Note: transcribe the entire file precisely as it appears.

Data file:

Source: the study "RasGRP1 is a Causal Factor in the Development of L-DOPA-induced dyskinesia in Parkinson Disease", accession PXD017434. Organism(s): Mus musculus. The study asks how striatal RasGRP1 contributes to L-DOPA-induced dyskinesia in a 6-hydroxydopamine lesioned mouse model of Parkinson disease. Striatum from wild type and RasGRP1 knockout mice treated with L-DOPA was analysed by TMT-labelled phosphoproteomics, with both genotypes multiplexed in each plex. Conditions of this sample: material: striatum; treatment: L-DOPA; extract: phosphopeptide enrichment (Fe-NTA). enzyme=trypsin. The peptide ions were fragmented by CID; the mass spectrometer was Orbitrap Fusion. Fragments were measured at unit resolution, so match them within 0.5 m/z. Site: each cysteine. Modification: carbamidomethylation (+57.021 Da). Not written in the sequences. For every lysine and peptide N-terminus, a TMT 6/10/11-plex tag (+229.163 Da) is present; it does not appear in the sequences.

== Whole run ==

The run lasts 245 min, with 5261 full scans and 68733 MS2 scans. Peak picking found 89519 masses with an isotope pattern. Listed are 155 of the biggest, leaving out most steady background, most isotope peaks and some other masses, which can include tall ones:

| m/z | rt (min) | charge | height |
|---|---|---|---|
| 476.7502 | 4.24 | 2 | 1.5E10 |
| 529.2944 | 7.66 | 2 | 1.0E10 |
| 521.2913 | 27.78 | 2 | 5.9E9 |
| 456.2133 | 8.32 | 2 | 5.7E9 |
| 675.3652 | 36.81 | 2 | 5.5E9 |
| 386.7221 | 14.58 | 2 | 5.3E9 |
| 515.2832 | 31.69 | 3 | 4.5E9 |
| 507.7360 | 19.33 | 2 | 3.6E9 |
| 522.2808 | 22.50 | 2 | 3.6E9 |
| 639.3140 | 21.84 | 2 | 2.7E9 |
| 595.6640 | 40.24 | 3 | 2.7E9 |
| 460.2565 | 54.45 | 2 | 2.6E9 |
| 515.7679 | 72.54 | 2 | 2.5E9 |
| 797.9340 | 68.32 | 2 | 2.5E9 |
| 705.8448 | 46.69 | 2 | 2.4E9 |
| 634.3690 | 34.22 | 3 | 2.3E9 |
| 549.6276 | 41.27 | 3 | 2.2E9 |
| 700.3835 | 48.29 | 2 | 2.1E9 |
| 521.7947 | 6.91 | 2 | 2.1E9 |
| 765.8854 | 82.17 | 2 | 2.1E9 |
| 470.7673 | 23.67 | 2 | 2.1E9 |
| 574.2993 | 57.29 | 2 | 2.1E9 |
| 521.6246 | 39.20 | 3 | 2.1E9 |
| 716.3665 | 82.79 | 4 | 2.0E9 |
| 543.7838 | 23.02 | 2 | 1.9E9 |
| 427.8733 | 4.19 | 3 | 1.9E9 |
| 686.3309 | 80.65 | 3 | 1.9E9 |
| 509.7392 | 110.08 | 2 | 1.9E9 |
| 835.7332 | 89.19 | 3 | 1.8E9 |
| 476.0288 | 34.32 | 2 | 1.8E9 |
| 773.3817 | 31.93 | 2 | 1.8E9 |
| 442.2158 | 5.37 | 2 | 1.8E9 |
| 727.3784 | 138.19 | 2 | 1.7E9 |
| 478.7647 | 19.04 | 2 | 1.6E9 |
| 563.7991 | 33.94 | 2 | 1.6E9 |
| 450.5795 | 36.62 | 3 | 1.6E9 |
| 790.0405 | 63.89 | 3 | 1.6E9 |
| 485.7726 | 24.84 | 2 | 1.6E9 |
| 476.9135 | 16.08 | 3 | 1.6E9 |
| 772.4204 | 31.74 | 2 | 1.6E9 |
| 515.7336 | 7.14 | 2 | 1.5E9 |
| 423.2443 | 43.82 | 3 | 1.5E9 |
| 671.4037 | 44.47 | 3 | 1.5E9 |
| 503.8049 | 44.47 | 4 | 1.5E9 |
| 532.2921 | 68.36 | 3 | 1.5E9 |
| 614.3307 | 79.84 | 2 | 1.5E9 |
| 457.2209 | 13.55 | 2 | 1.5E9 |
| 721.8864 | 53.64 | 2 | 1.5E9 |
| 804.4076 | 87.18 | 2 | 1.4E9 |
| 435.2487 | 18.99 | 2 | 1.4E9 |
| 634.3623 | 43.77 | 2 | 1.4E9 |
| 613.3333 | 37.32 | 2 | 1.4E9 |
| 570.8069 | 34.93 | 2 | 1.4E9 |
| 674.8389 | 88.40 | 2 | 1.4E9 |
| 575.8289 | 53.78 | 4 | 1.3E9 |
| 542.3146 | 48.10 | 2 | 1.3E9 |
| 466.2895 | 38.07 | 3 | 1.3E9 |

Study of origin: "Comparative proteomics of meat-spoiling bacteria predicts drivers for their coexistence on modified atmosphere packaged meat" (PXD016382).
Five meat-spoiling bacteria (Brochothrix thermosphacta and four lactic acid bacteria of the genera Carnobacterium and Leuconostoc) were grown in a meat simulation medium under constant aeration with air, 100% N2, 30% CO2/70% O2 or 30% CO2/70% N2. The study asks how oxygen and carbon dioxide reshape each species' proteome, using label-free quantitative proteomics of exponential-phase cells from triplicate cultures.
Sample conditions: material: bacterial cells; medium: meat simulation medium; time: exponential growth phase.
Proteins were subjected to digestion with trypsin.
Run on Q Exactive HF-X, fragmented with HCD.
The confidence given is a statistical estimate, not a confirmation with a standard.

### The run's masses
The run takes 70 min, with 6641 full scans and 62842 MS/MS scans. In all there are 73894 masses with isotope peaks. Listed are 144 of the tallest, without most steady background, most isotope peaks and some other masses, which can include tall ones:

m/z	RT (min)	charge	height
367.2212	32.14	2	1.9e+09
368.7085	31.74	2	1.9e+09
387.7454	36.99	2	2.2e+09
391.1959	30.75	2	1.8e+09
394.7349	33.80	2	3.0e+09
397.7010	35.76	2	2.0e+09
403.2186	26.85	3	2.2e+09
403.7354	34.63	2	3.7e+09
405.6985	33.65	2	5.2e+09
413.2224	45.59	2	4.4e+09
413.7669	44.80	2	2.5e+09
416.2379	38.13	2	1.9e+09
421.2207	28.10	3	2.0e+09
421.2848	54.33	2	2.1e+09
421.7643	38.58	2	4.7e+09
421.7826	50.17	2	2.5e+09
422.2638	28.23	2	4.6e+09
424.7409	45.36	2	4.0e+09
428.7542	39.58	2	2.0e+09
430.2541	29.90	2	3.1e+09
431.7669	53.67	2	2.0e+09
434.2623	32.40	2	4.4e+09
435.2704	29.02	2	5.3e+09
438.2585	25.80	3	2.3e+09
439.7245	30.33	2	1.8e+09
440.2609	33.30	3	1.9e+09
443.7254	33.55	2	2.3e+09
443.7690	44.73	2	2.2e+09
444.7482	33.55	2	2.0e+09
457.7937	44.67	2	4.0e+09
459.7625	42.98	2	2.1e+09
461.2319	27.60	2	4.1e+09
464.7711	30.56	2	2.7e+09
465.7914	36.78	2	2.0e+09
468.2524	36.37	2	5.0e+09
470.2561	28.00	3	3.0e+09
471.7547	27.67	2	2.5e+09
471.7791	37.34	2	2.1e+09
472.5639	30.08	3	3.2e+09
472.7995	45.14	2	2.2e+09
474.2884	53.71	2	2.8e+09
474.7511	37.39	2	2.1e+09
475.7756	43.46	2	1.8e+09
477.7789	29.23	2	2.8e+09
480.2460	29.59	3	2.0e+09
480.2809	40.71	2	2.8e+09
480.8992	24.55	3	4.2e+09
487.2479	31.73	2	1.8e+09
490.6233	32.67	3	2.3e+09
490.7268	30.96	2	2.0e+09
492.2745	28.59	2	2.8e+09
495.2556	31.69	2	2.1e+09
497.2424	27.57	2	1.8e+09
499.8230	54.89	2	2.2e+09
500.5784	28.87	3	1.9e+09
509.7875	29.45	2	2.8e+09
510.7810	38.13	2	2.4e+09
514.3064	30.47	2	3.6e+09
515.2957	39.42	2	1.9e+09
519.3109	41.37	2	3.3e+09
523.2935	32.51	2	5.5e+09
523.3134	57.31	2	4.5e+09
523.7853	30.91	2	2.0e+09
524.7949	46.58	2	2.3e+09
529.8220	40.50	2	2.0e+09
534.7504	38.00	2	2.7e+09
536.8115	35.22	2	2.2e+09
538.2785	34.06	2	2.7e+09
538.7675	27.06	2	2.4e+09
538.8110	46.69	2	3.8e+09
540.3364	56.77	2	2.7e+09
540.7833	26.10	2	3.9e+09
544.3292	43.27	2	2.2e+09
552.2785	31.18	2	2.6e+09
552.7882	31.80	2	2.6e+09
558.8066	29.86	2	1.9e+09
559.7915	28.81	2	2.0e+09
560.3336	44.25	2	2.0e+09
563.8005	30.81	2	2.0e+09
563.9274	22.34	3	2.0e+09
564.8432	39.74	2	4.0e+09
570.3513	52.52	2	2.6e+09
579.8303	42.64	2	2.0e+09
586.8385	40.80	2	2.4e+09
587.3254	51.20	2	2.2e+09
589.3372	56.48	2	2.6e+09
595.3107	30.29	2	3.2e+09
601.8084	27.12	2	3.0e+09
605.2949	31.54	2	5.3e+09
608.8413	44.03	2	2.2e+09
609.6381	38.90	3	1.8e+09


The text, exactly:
Source: the study "RasGRP1 is a Causal Factor in the Development of L-DOPA-induced dyskinesia in Parkinson Disease", accession PXD017434. Organism(s): Mus musculus. The study asks how striatal RasGRP1 contributes to L-DOPA-induced dyskinesia in a 6-hydroxydopamine lesioned mouse model of Parkinson disease. Striatum from wild type and RasGRP1 knockout mice treated with L-DOPA was analysed by TMT-labelled phosphoproteomics, with both genotypes multiplexed in each plex. Conditions of this sample: material: striatum; treatment: L-DOPA; extract: phosphopeptide enrichment (Fe-NTA). enzyme=trypsin. The peptide ions were fragmented by CID; the mass spectrometer was Orbitrap Fusion. Fragments were measured at unit resolution, so match them within 0.5 m/z. Site: each cysteine. Modification: carbamidomethylation (+57.021 Da). Not written in the sequences. For every lysine and peptide N-terminus, a TMT 6/10/11-plex tag (+229.163 Da) is present; it does not appear in the sequences.

== Whole run ==

The run lasts 245 min, with 5261 full scans and 68733 MS2 scans. Peak picking found 89519 masses with an isotope pattern. Listed are 155 of the biggest, leaving out most steady background, most isotope peaks and some other masses, which can include tall ones:

| m/z | rt (min) | charge | height |
|---|---|---|---|
| 476.7502 | 4.24 | 2 | 1.5E10 |
| 529.2944 | 7.66 | 2 | 1.0E10 |
| 521.2913 | 27.78 | 2 | 5.9E9 |
| 456.2133 | 8.32 | 2 | 5.7E9 |
| 675.3652 | 36.81 | 2 | 5.5E9 |
| 386.7221 | 14.58 | 2 | 5.3E9 |
| 515.2832 | 31.69 | 3 | 4.5E9 |
| 507.7360 | 19.33 | 2 | 3.6E9 |
| 522.2808 | 22.50 | 2 | 3.6E9 |
| 639.3140 | 21.84 | 2 | 2.7E9 |
| 595.6640 | 40.24 | 3 | 2.7E9 |
| 460.2565 | 54.45 | 2 | 2.6E9 |
| 515.7679 | 72.54 | 2 | 2.5E9 |
| 797.9340 | 68.32 | 2 | 2.5E9 |
| 705.8448 | 46.69 | 2 | 2.4E9 |
| 634.3690 | 34.22 | 3 | 2.3E9 |
| 549.6276 | 41.27 | 3 | 2.2E9 |
| 700.3835 | 48.29 | 2 | 2.1E9 |
| 521.7947 | 6.91 | 2 | 2.1E9 |
| 765.8854 | 82.17 | 2 | 2.1E9 |
| 470.7673 | 23.67 | 2 | 2.1E9 |
| 574.2993 | 57.29 | 2 | 2.1E9 |
| 521.6246 | 39.20 | 3 | 2.1E9 |
| 716.3665 | 82.79 | 4 | 2.0E9 |
| 543.7838 | 23.02 | 2 | 1.9E9 |
| 427.8733 | 4.19 | 3 | 1.9E9 |
| 686.3309 | 80.65 | 3 | 1.9E9 |
| 509.7392 | 110.08 | 2 | 1.9E9 |
| 835.7332 | 89.19 | 3 | 1.8E9 |
| 476.0288 | 34.32 | 2 | 1.8E9 |
| 773.3817 | 31.93 | 2 | 1.8E9 |
| 442.2158 | 5.37 | 2 | 1.8E9 |
| 727.3784 | 138.19 | 2 | 1.7E9 |
| 478.7647 | 19.04 | 2 | 1.6E9 |
| 563.7991 | 33.94 | 2 | 1.6E9 |
| 450.5795 | 36.62 | 3 | 1.6E9 |
| 790.0405 | 63.89 | 3 | 1.6E9 |
| 485.7726 | 24.84 | 2 | 1.6E9 |
| 476.9135 | 16.08 | 3 | 1.6E9 |
| 772.4204 | 31.74 | 2 | 1.6E9 |
| 515.7336 | 7.14 | 2 | 1.5E9 |
| 423.2443 | 43.82 | 3 | 1.5E9 |
| 671.4037 | 44.47 | 3 | 1.5E9 |
| 503.8049 | 44.47 | 4 | 1.5E9 |
| 532.2921 | 68.36 | 3 | 1.5E9 |
| 614.3307 | 79.84 | 2 | 1.5E9 |
| 457.2209 | 13.55 | 2 | 1.5E9 |
| 721.8864 | 53.64 | 2 | 1.5E9 |
| 804.4076 | 87.18 | 2 | 1.4E9 |
| 435.2487 | 18.99 | 2 | 1.4E9 |
| 634.3623 | 43.77 | 2 | 1.4E9 |
| 613.3333 | 37.32 | 2 | 1.4E9 |
| 570.8069 | 34.93 | 2 | 1.4E9 |
| 674.8389 | 88.40 | 2 | 1.4E9 |
| 575.8289 | 53.78 | 4 | 1.3E9 |
| 542.3146 | 48.10 | 2 | 1.3E9 |
| 466.2895 | 38.07 | 3 | 1.3E9 |

Study of origin: "Comparative proteomics of meat-spoiling bacteria predicts drivers for their coexistence on modified atmosphere packaged meat" (PXD016382).
Five meat-spoiling bacteria (Brochothrix thermosphacta and four lactic acid bacteria of the genera Carnobacterium and Leuconostoc) were grown in a meat simulation medium under constant aeration with air, 100% N2, 30% CO2/70% O2 or 30% CO2/70% N2. The study asks how oxygen and carbon dioxide reshape each species' proteome, using label-free quantitative proteomics of exponential-phase cells from triplicate cultures.
Sample conditions: material: bacterial cells; medium: meat simulation medium; time: exponential growth phase.
Proteins were subjected to digestion with trypsin.
Run on Q Exactive HF-X, fragmented with HCD.
The confidence given is a statistical estimate, not a confirmation with a standard.

### The run's masses
The run takes 70 min, with 6641 full scans and 62842 MS/MS scans. In all there are 73894 masses with isotope peaks. Listed are 144 of the tallest, without most steady background, most isotope peaks and some other masses, which can include tall ones:

m/z	RT (min)	charge	height
367.2212	32.14	2	1.9e+09
368.7085	31.74	2	1.9e+09
387.7454	36.99	2	2.2e+09
391.1959	30.75	2	1.8e+09
394.7349	33.80	2	3.0e+09
397.7010	35.76	2	2.0e+09
403.2186	26.85	3	2.2e+09
403.7354	34.63	2	3.7e+09
405.6985	33.65	2	5.2e+09
413.2224	45.59	2	4.4e+09
413.7669	44.80	2	2.5e+09
416.2379	38.13	2	1.9e+09
421.2207	28.10	3	2.0e+09
421.2848	54.33	2	2.1e+09
421.7643	38.58	2	4.7e+09
421.7826	50.17	2	2.5e+09
422.2638	28.23	2	4.6e+09
424.7409	45.36	2	4.0e+09
428.7542	39.58	2	2.0e+09
430.2541	29.90	2	3.1e+09
431.7669	53.67	2	2.0e+09
434.2623	32.40	2	4.4e+09
435.2704	29.02	2	5.3e+09
438.2585	25.80	3	2.3e+09
439.7245	30.33	2	1.8e+09
440.2609	33.30	3	1.9e+09
443.7254	33.55	2	2.3e+09
443.7690	44.73	2	2.2e+09
444.7482	33.55	2	2.0e+09
457.7937	44.67	2	4.0e+09
459.7625	42.98	2	2.1e+09
461.2319	27.60	2	4.1e+09
464.7711	30.56	2	2.7e+09
465.7914	36.78	2	2.0e+09
468.2524	36.37	2	5.0e+09
470.2561	28.00	3	3.0e+09
471.7547	27.67	2	2.5e+09
471.7791	37.34	2	2.1e+09
472.5639	30.08	3	3.2e+09
472.7995	45.14	2	2.2e+09
474.2884	53.71	2	2.8e+09
474.7511	37.39	2	2.1e+09
475.7756	43.46	2	1.8e+09
477.7789	29.23	2	2.8e+09
480.2460	29.59	3	2.0e+09
480.2809	40.71	2	2.8e+09
480.8992	24.55	3	4.2e+09
487.2479	31.73	2	1.8e+09
490.6233	32.67	3	2.3e+09
490.7268	30.96	2	2.0e+09
492.2745	28.59	2	2.8e+09
495.2556	31.69	2	2.1e+09
497.2424	27.57	2	1.8e+09
499.8230	54.89	2	2.2e+09
500.5784	28.87	3	1.9e+09
509.7875	29.45	2	2.8e+09
510.7810	38.13	2	2.4e+09
514.3064	30.47	2	3.6e+09
515.2957	39.42	2	1.9e+09
519.3109	41.37	2	3.3e+09
523.2935	32.51	2	5.5e+09
523.3134	57.31	2	4.5e+09
523.7853	30.91	2	2.0e+09
524.7949	46.58	2	2.3e+09
529.8220	40.50	2	2.0e+09
534.7504	38.00	2	2.7e+09
536.8115	35.22	2	2.2e+09
538.2785	34.06	2	2.7e+09
538.7675	27.06	2	2.4e+09
538.8110	46.69	2	3.8e+09
540.3364	56.77	2	2.7e+09
540.7833	26.10	2	3.9e+09
544.3292	43.27	2	2.2e+09
552.2785	31.18	2	2.6e+09
552.7882	31.80	2	2.6e+09
558.8066	29.86	2	1.9e+09
559.7915	28.81	2	2.0e+09
560.3336	44.25	2	2.0e+09
563.8005	30.81	2	2.0e+09
563.9274	22.34	3	2.0e+09
564.8432	39.74	2	4.0e+09
570.3513	52.52	2	2.6e+09
579.8303	42.64	2	2.0e+09
586.8385	40.80	2	2.4e+09
587.3254	51.20	2	2.2e+09
589.3372	56.48	2	2.6e+09
595.3107	30.29	2	3.2e+09
601.8084	27.12	2	3.0e+09
605.2949	31.54	2	5.3e+09
608.8413	44.03	2	2.2e+09
609.6381	38.90	3	1.8e+09